Sam grew up in urban Albuquerque, New Mexico. His father convinced him to enroll in Bible college for at least one year, so he went to Missouri to attend Ozark Bible College.
As a freshman, he started preaching at a small country church in Summersville, Missouri; it was a four-hour drive from campus. It was a such a remote town, only three families had indoor plumbing. He told me, “That little church took a chance on me. It was the best place for me to start preaching. I didn’t know much, but they were so kind and encouraging to a young preacher. They always sent food home with me.” When his car wouldn’t run, he’d hitchhike across the state so he could preach on the weekends.
He made $17 a week.
The week after graduation he married Gwen. Edwin Hayden, a professor at Ozark, was a gifted writer. He left campus to become editor of Christian Standard magazine, part of Standard Publishing Company in Cincinnati. When the company was seeking someone to edit the teen curriculum, Edwin recommended Sam. With Standard Publishing, like the small country church, he admitted, “they took a chance on me.”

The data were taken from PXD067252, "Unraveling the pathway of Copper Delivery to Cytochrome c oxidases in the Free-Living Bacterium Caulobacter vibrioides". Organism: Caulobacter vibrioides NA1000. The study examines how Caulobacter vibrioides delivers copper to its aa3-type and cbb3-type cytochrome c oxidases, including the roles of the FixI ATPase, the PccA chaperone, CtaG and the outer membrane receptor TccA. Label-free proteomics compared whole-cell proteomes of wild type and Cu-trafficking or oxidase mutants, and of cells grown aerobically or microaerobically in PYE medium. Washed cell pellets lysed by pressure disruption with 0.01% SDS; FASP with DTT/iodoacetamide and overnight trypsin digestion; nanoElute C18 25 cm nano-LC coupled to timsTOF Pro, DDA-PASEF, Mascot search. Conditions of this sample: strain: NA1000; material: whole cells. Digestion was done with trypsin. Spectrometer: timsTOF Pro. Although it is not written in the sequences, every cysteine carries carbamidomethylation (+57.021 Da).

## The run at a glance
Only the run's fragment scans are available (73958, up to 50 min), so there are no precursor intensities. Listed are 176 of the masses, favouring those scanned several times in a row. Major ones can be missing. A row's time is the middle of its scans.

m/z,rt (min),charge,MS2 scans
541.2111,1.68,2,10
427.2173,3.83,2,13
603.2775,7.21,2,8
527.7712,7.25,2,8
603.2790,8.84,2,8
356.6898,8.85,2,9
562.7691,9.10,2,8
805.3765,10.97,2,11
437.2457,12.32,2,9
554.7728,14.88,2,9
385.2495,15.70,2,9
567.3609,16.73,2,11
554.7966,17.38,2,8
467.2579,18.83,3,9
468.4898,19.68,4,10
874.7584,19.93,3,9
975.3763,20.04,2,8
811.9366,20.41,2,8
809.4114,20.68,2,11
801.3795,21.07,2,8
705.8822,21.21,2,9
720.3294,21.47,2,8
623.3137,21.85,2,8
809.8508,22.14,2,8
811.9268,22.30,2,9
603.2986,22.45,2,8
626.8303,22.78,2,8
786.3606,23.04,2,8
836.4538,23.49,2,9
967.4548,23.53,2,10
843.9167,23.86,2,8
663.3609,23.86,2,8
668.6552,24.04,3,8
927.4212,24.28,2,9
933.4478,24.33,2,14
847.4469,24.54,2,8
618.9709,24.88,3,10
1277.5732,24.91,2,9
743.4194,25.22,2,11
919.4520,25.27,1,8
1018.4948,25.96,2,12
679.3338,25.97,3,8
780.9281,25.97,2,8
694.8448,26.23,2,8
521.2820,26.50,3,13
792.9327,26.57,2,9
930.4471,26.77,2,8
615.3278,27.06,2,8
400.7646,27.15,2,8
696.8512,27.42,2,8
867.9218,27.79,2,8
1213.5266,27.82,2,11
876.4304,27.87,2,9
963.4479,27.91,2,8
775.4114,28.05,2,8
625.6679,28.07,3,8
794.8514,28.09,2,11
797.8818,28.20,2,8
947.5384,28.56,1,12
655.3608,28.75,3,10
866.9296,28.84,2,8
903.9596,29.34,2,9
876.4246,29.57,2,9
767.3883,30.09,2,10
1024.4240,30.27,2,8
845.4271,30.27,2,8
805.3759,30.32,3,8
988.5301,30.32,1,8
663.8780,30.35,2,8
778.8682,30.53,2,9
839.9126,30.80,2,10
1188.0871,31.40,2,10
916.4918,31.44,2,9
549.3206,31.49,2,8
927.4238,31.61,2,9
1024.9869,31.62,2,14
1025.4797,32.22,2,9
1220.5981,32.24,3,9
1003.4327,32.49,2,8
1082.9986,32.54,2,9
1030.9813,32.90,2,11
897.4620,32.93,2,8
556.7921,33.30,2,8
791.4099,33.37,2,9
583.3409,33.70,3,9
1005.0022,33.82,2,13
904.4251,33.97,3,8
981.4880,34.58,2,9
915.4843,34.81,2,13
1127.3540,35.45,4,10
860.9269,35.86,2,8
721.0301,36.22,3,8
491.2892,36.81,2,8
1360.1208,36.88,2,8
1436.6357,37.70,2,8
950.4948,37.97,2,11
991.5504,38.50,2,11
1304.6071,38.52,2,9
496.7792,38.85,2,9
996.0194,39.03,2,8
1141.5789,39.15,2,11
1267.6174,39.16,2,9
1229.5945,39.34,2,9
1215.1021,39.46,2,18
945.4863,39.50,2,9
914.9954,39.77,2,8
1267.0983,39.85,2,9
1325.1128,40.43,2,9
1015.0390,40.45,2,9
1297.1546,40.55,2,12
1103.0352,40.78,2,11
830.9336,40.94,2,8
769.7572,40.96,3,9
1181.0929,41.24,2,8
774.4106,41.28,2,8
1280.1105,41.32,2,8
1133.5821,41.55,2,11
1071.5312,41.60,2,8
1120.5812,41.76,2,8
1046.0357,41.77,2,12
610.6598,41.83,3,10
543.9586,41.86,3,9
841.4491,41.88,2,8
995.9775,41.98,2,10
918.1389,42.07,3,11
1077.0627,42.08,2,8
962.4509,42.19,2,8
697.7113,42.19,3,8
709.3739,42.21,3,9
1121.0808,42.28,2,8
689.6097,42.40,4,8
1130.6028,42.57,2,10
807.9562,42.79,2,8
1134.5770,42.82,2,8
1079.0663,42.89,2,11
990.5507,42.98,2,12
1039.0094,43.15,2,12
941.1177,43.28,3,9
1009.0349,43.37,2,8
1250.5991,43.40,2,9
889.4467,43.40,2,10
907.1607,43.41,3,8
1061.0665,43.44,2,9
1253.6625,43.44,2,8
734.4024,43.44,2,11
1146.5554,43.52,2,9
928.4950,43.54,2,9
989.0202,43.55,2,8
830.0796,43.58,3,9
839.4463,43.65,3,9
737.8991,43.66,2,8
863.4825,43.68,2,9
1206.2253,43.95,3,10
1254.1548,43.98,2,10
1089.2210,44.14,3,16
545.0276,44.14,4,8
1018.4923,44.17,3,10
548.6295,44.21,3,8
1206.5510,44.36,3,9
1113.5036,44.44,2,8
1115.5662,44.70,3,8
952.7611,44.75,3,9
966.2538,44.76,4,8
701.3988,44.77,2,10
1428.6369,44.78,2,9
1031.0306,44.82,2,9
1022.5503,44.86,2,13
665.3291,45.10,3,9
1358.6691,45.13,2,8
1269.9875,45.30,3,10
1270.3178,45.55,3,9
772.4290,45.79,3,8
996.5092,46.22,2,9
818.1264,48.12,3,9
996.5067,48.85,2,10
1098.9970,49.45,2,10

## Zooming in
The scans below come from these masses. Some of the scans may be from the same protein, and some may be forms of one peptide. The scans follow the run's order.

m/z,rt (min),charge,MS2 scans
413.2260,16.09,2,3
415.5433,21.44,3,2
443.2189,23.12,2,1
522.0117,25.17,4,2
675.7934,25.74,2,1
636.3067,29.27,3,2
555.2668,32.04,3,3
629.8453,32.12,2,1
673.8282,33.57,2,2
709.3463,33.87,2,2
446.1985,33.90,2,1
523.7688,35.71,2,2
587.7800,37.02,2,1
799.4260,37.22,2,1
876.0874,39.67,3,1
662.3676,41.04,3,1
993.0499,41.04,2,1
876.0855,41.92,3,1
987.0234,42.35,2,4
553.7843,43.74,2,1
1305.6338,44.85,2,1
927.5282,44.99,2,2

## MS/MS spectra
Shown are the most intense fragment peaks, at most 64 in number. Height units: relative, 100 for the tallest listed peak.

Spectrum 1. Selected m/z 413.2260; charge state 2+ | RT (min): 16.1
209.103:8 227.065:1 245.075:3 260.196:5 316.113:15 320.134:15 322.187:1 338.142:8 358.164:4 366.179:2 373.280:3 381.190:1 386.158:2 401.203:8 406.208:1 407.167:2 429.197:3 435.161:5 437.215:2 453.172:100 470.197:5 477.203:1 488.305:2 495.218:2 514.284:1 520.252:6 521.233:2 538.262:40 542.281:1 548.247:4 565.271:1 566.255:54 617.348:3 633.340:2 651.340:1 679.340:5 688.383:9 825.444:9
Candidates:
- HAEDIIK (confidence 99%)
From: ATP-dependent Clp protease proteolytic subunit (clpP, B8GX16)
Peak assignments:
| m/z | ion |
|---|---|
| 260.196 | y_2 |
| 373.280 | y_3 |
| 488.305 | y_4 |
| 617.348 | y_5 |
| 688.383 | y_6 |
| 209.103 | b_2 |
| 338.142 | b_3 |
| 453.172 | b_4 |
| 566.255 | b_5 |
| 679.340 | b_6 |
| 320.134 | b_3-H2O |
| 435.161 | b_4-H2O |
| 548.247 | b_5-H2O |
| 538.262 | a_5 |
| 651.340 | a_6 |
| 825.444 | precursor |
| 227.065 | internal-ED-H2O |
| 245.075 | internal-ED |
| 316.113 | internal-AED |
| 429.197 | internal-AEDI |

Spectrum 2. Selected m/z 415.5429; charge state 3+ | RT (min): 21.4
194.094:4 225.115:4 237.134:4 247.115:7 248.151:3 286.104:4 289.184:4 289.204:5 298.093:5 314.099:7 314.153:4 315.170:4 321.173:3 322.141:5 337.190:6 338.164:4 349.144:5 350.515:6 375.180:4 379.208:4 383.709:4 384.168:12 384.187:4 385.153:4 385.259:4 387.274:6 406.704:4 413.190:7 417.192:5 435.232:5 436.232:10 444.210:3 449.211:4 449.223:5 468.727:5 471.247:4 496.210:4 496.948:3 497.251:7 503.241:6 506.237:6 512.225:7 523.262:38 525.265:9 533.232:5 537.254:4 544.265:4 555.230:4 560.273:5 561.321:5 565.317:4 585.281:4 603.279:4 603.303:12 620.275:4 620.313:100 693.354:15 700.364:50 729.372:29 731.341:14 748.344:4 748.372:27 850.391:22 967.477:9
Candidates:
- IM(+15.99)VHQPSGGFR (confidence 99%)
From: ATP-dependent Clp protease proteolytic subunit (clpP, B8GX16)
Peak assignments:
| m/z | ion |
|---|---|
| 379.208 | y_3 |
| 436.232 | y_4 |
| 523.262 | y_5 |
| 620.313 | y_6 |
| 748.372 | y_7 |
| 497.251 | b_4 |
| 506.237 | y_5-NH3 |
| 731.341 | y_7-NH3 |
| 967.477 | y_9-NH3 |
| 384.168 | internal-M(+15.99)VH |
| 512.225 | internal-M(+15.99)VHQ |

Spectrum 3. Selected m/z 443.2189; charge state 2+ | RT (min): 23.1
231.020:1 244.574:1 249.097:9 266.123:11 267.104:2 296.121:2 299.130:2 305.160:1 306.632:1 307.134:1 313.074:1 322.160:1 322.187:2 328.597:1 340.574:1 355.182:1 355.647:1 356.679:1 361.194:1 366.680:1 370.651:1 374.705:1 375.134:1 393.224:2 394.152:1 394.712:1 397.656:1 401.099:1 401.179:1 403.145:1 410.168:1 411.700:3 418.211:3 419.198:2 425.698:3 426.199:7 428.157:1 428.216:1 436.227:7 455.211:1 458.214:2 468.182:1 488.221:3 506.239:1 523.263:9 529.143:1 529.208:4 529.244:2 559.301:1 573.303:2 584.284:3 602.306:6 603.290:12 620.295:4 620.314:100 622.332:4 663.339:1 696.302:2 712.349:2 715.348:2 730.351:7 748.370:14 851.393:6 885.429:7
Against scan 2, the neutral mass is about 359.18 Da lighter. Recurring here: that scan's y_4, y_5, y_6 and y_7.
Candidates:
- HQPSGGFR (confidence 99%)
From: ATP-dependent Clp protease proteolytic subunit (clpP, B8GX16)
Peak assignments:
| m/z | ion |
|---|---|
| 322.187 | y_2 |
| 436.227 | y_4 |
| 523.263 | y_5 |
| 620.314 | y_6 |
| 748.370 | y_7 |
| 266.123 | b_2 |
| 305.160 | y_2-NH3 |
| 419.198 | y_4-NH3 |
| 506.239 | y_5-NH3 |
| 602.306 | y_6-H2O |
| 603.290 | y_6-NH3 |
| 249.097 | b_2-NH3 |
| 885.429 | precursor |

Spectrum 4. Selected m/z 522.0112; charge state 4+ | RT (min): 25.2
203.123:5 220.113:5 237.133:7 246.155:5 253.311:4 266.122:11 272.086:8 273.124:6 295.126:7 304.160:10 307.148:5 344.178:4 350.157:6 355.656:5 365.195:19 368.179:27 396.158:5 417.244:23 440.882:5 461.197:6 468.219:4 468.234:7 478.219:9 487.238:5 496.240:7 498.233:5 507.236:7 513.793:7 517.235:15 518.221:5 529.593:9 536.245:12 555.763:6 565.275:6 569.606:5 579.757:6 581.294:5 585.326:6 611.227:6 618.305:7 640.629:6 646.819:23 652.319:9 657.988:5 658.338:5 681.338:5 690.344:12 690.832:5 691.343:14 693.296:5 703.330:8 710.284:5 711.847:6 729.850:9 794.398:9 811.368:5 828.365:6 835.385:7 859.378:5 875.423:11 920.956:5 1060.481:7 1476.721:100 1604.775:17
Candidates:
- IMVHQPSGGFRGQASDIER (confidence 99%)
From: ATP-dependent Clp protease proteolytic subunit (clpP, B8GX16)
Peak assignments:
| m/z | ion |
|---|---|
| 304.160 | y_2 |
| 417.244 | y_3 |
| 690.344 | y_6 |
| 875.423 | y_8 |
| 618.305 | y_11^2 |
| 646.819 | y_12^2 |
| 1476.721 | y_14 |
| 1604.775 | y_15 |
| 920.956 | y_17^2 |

The couple moved to Cincinnati. On the weekends, Sam and Gwen would drive out to Monterey, Ohio (only a 50-mile drive) and he would preach at the Church of Christ there. I loved this aspect of their story because it intersected with our own: I once preached at that same church while a college student, and Kelly ended up as editor of the same teen magazine Sam edited when she first worked at Standard.